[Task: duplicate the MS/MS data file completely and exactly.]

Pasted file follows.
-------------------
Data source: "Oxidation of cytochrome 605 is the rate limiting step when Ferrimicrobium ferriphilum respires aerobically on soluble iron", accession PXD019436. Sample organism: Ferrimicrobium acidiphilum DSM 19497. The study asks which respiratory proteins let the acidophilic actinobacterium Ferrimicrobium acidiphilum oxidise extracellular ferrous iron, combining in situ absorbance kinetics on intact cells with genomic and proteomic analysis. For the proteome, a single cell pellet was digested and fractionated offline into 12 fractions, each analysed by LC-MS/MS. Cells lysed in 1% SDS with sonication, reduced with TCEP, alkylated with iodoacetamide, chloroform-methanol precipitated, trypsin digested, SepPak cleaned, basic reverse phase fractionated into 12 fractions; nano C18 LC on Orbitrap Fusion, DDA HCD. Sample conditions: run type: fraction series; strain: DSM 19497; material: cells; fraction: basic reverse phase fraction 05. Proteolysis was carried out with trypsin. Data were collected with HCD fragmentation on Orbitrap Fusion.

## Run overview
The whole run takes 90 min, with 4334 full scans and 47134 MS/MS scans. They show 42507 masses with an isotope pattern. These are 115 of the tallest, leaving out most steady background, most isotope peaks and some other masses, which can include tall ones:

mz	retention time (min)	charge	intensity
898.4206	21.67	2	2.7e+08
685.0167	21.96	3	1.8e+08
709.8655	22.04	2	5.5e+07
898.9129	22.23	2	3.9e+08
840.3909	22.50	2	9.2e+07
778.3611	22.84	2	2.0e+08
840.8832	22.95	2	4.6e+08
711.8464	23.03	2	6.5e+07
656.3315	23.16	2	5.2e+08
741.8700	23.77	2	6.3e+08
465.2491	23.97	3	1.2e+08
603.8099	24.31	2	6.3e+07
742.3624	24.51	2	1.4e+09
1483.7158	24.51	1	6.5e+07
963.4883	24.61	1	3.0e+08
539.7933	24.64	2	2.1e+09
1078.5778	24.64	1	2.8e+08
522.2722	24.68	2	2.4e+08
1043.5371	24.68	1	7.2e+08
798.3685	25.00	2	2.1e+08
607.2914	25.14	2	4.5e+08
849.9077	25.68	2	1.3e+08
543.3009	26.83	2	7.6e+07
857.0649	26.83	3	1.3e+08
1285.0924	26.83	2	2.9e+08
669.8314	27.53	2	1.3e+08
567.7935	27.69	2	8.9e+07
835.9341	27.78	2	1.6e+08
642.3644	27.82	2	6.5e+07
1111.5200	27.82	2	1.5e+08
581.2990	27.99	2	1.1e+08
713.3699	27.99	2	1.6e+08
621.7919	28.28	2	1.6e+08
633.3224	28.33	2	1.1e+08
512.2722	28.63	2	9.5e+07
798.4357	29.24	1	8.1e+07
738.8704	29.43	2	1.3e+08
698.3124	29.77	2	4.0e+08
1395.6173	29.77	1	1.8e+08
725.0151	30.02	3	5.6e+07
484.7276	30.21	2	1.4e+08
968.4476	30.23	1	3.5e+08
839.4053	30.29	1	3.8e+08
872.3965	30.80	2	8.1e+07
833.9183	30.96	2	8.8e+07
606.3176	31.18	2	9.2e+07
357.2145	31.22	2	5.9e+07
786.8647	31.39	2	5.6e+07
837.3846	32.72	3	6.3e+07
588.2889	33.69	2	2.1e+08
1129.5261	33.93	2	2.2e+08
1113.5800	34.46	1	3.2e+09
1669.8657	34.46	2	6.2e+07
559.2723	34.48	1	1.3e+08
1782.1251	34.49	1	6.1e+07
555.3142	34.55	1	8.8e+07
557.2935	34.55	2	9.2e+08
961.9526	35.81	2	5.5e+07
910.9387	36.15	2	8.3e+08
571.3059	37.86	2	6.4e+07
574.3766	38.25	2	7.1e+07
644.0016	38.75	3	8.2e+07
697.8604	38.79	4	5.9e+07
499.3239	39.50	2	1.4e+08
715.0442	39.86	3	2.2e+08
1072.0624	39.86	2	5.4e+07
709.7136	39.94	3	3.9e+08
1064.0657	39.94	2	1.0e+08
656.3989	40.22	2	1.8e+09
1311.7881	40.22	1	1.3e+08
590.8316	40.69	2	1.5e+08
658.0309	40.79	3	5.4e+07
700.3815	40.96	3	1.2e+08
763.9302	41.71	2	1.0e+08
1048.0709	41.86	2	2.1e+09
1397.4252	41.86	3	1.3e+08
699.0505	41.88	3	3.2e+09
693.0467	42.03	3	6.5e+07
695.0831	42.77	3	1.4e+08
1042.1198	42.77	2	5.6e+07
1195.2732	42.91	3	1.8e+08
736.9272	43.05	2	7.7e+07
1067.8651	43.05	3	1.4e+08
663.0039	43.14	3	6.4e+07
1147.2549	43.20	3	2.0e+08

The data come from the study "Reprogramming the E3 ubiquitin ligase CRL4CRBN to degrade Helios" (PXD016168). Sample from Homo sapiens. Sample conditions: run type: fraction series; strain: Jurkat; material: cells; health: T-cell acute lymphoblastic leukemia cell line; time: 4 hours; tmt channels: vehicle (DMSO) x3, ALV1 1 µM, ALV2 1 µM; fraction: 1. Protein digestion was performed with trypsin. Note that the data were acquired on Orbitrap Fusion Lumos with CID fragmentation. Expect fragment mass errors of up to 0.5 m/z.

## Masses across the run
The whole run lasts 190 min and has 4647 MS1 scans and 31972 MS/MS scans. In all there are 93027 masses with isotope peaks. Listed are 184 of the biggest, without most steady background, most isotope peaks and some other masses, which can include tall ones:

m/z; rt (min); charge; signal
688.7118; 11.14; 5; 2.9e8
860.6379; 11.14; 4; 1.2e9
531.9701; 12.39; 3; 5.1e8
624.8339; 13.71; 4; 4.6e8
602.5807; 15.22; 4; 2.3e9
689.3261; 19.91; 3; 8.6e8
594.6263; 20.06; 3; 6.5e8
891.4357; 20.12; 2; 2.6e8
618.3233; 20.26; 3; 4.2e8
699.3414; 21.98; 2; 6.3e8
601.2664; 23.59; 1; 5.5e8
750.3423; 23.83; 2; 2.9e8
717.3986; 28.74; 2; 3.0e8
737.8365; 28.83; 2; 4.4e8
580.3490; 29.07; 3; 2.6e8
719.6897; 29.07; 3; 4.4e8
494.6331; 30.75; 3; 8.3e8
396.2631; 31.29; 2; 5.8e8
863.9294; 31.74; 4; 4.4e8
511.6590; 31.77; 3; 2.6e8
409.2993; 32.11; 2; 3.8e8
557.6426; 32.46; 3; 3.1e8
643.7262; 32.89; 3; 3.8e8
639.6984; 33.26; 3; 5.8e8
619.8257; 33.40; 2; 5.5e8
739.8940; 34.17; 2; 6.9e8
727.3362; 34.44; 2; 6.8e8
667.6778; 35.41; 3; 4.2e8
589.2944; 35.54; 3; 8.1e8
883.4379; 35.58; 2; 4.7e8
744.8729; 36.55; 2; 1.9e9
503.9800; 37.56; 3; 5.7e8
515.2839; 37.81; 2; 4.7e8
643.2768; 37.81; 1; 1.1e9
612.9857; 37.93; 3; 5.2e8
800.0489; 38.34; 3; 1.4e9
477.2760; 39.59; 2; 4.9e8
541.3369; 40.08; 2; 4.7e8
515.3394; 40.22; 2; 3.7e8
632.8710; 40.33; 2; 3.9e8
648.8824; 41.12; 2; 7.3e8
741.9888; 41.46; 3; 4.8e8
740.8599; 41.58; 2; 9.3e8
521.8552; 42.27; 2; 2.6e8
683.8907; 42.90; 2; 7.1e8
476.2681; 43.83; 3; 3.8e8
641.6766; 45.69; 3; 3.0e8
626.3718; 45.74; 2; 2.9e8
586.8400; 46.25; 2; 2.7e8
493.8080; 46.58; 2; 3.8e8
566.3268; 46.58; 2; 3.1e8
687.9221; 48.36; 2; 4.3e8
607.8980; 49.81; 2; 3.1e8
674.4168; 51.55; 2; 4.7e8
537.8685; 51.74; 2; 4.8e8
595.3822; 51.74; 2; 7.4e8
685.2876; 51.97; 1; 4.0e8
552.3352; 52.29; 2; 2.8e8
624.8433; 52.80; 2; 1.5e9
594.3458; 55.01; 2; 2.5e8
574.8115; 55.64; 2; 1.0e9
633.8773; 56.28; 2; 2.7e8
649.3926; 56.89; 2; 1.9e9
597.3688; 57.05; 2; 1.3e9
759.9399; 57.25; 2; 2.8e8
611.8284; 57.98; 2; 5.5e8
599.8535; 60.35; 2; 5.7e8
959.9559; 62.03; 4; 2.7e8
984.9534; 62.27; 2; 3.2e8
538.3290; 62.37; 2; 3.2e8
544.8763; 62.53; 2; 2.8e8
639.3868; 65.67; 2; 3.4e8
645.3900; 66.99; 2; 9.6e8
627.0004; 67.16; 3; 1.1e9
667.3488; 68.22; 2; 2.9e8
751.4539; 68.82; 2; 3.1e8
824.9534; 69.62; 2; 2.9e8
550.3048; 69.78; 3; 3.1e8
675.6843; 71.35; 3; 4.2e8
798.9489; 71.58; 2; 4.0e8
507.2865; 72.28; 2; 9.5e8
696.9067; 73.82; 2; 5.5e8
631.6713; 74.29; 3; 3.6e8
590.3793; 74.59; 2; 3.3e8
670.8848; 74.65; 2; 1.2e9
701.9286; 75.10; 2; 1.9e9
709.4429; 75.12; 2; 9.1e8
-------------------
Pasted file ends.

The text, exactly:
Data source: "Oxidation of cytochrome 605 is the rate limiting step when Ferrimicrobium ferriphilum respires aerobically on soluble iron", accession PXD019436. Sample organism: Ferrimicrobium acidiphilum DSM 19497. The study asks which respiratory proteins let the acidophilic actinobacterium Ferrimicrobium acidiphilum oxidise extracellular ferrous iron, combining in situ absorbance kinetics on intact cells with genomic and proteomic analysis. For the proteome, a single cell pellet was digested and fractionated offline into 12 fractions, each analysed by LC-MS/MS. Cells lysed in 1% SDS with sonication, reduced with TCEP, alkylated with iodoacetamide, chloroform-methanol precipitated, trypsin digested, SepPak cleaned, basic reverse phase fractionated into 12 fractions; nano C18 LC on Orbitrap Fusion, DDA HCD. Sample conditions: run type: fraction series; strain: DSM 19497; material: cells; fraction: basic reverse phase fraction 05. Proteolysis was carried out with trypsin. Data were collected with HCD fragmentation on Orbitrap Fusion.

## Run overview
The whole run takes 90 min, with 4334 full scans and 47134 MS/MS scans. They show 42507 masses with an isotope pattern. These are 115 of the tallest, leaving out most steady background, most isotope peaks and some other masses, which can include tall ones:

mz	retention time (min)	charge	intensity
898.4206	21.67	2	2.7e+08
685.0167	21.96	3	1.8e+08
709.8655	22.04	2	5.5e+07
898.9129	22.23	2	3.9e+08
840.3909	22.50	2	9.2e+07
778.3611	22.84	2	2.0e+08
840.8832	22.95	2	4.6e+08
711.8464	23.03	2	6.5e+07
656.3315	23.16	2	5.2e+08
741.8700	23.77	2	6.3e+08
465.2491	23.97	3	1.2e+08
603.8099	24.31	2	6.3e+07
742.3624	24.51	2	1.4e+09
1483.7158	24.51	1	6.5e+07
963.4883	24.61	1	3.0e+08
539.7933	24.64	2	2.1e+09
1078.5778	24.64	1	2.8e+08
522.2722	24.68	2	2.4e+08
1043.5371	24.68	1	7.2e+08
798.3685	25.00	2	2.1e+08
607.2914	25.14	2	4.5e+08
849.9077	25.68	2	1.3e+08
543.3009	26.83	2	7.6e+07
857.0649	26.83	3	1.3e+08
1285.0924	26.83	2	2.9e+08
669.8314	27.53	2	1.3e+08
567.7935	27.69	2	8.9e+07
835.9341	27.78	2	1.6e+08
642.3644	27.82	2	6.5e+07
1111.5200	27.82	2	1.5e+08
581.2990	27.99	2	1.1e+08
713.3699	27.99	2	1.6e+08
621.7919	28.28	2	1.6e+08
633.3224	28.33	2	1.1e+08
512.2722	28.63	2	9.5e+07
798.4357	29.24	1	8.1e+07
738.8704	29.43	2	1.3e+08
698.3124	29.77	2	4.0e+08
1395.6173	29.77	1	1.8e+08
725.0151	30.02	3	5.6e+07
484.7276	30.21	2	1.4e+08
968.4476	30.23	1	3.5e+08
839.4053	30.29	1	3.8e+08
872.3965	30.80	2	8.1e+07
833.9183	30.96	2	8.8e+07
606.3176	31.18	2	9.2e+07
357.2145	31.22	2	5.9e+07
786.8647	31.39	2	5.6e+07
837.3846	32.72	3	6.3e+07
588.2889	33.69	2	2.1e+08
1129.5261	33.93	2	2.2e+08
1113.5800	34.46	1	3.2e+09
1669.8657	34.46	2	6.2e+07
559.2723	34.48	1	1.3e+08
1782.1251	34.49	1	6.1e+07
555.3142	34.55	1	8.8e+07
557.2935	34.55	2	9.2e+08
961.9526	35.81	2	5.5e+07
910.9387	36.15	2	8.3e+08
571.3059	37.86	2	6.4e+07
574.3766	38.25	2	7.1e+07
644.0016	38.75	3	8.2e+07
697.8604	38.79	4	5.9e+07
499.3239	39.50	2	1.4e+08
715.0442	39.86	3	2.2e+08
1072.0624	39.86	2	5.4e+07
709.7136	39.94	3	3.9e+08
1064.0657	39.94	2	1.0e+08
656.3989	40.22	2	1.8e+09
1311.7881	40.22	1	1.3e+08
590.8316	40.69	2	1.5e+08
658.0309	40.79	3	5.4e+07
700.3815	40.96	3	1.2e+08
763.9302	41.71	2	1.0e+08
1048.0709	41.86	2	2.1e+09
1397.4252	41.86	3	1.3e+08
699.0505	41.88	3	3.2e+09
693.0467	42.03	3	6.5e+07
695.0831	42.77	3	1.4e+08
1042.1198	42.77	2	5.6e+07
1195.2732	42.91	3	1.8e+08
736.9272	43.05	2	7.7e+07
1067.8651	43.05	3	1.4e+08
663.0039	43.14	3	6.4e+07
1147.2549	43.20	3	2.0e+08

The data come from the study "Reprogramming the E3 ubiquitin ligase CRL4CRBN to degrade Helios" (PXD016168). Sample from Homo sapiens. Sample conditions: run type: fraction series; strain: Jurkat; material: cells; health: T-cell acute lymphoblastic leukemia cell line; time: 4 hours; tmt channels: vehicle (DMSO) x3, ALV1 1 µM, ALV2 1 µM; fraction: 1. Protein digestion was performed with trypsin. Note that the data were acquired on Orbitrap Fusion Lumos with CID fragmentation. Expect fragment mass errors of up to 0.5 m/z.

## Masses across the run
The whole run lasts 190 min and has 4647 MS1 scans and 31972 MS/MS scans. In all there are 93027 masses with isotope peaks. Listed are 184 of the biggest, without most steady background, most isotope peaks and some other masses, which can include tall ones:

m/z; rt (min); charge; signal
688.7118; 11.14; 5; 2.9e8
860.6379; 11.14; 4; 1.2e9
531.9701; 12.39; 3; 5.1e8
624.8339; 13.71; 4; 4.6e8
602.5807; 15.22; 4; 2.3e9
689.3261; 19.91; 3; 8.6e8
594.6263; 20.06; 3; 6.5e8
891.4357; 20.12; 2; 2.6e8
618.3233; 20.26; 3; 4.2e8
699.3414; 21.98; 2; 6.3e8
601.2664; 23.59; 1; 5.5e8
750.3423; 23.83; 2; 2.9e8
717.3986; 28.74; 2; 3.0e8
737.8365; 28.83; 2; 4.4e8
580.3490; 29.07; 3; 2.6e8
719.6897; 29.07; 3; 4.4e8
494.6331; 30.75; 3; 8.3e8
396.2631; 31.29; 2; 5.8e8
863.9294; 31.74; 4; 4.4e8
511.6590; 31.77; 3; 2.6e8
409.2993; 32.11; 2; 3.8e8
557.6426; 32.46; 3; 3.1e8
643.7262; 32.89; 3; 3.8e8
639.6984; 33.26; 3; 5.8e8
619.8257; 33.40; 2; 5.5e8
739.8940; 34.17; 2; 6.9e8
727.3362; 34.44; 2; 6.8e8
667.6778; 35.41; 3; 4.2e8
589.2944; 35.54; 3; 8.1e8
883.4379; 35.58; 2; 4.7e8
744.8729; 36.55; 2; 1.9e9
503.9800; 37.56; 3; 5.7e8
515.2839; 37.81; 2; 4.7e8
643.2768; 37.81; 1; 1.1e9
612.9857; 37.93; 3; 5.2e8
800.0489; 38.34; 3; 1.4e9
477.2760; 39.59; 2; 4.9e8
541.3369; 40.08; 2; 4.7e8
515.3394; 40.22; 2; 3.7e8
632.8710; 40.33; 2; 3.9e8
648.8824; 41.12; 2; 7.3e8
741.9888; 41.46; 3; 4.8e8
740.8599; 41.58; 2; 9.3e8
521.8552; 42.27; 2; 2.6e8
683.8907; 42.90; 2; 7.1e8
476.2681; 43.83; 3; 3.8e8
641.6766; 45.69; 3; 3.0e8
626.3718; 45.74; 2; 2.9e8
586.8400; 46.25; 2; 2.7e8
493.8080; 46.58; 2; 3.8e8
566.3268; 46.58; 2; 3.1e8
687.9221; 48.36; 2; 4.3e8
607.8980; 49.81; 2; 3.1e8
674.4168; 51.55; 2; 4.7e8
537.8685; 51.74; 2; 4.8e8
595.3822; 51.74; 2; 7.4e8
685.2876; 51.97; 1; 4.0e8
552.3352; 52.29; 2; 2.8e8
624.8433; 52.80; 2; 1.5e9
594.3458; 55.01; 2; 2.5e8
574.8115; 55.64; 2; 1.0e9
633.8773; 56.28; 2; 2.7e8
649.3926; 56.89; 2; 1.9e9
597.3688; 57.05; 2; 1.3e9
759.9399; 57.25; 2; 2.8e8
611.8284; 57.98; 2; 5.5e8
599.8535; 60.35; 2; 5.7e8
959.9559; 62.03; 4; 2.7e8
984.9534; 62.27; 2; 3.2e8
538.3290; 62.37; 2; 3.2e8
544.8763; 62.53; 2; 2.8e8
639.3868; 65.67; 2; 3.4e8
645.3900; 66.99; 2; 9.6e8
627.0004; 67.16; 3; 1.1e9
667.3488; 68.22; 2; 2.9e8
751.4539; 68.82; 2; 3.1e8
824.9534; 69.62; 2; 2.9e8
550.3048; 69.78; 3; 3.1e8
675.6843; 71.35; 3; 4.2e8
798.9489; 71.58; 2; 4.0e8
507.2865; 72.28; 2; 9.5e8
696.9067; 73.82; 2; 5.5e8
631.6713; 74.29; 3; 3.6e8
590.3793; 74.59; 2; 3.3e8
670.8848; 74.65; 2; 1.2e9
701.9286; 75.10; 2; 1.9e9
709.4429; 75.12; 2; 9.1e8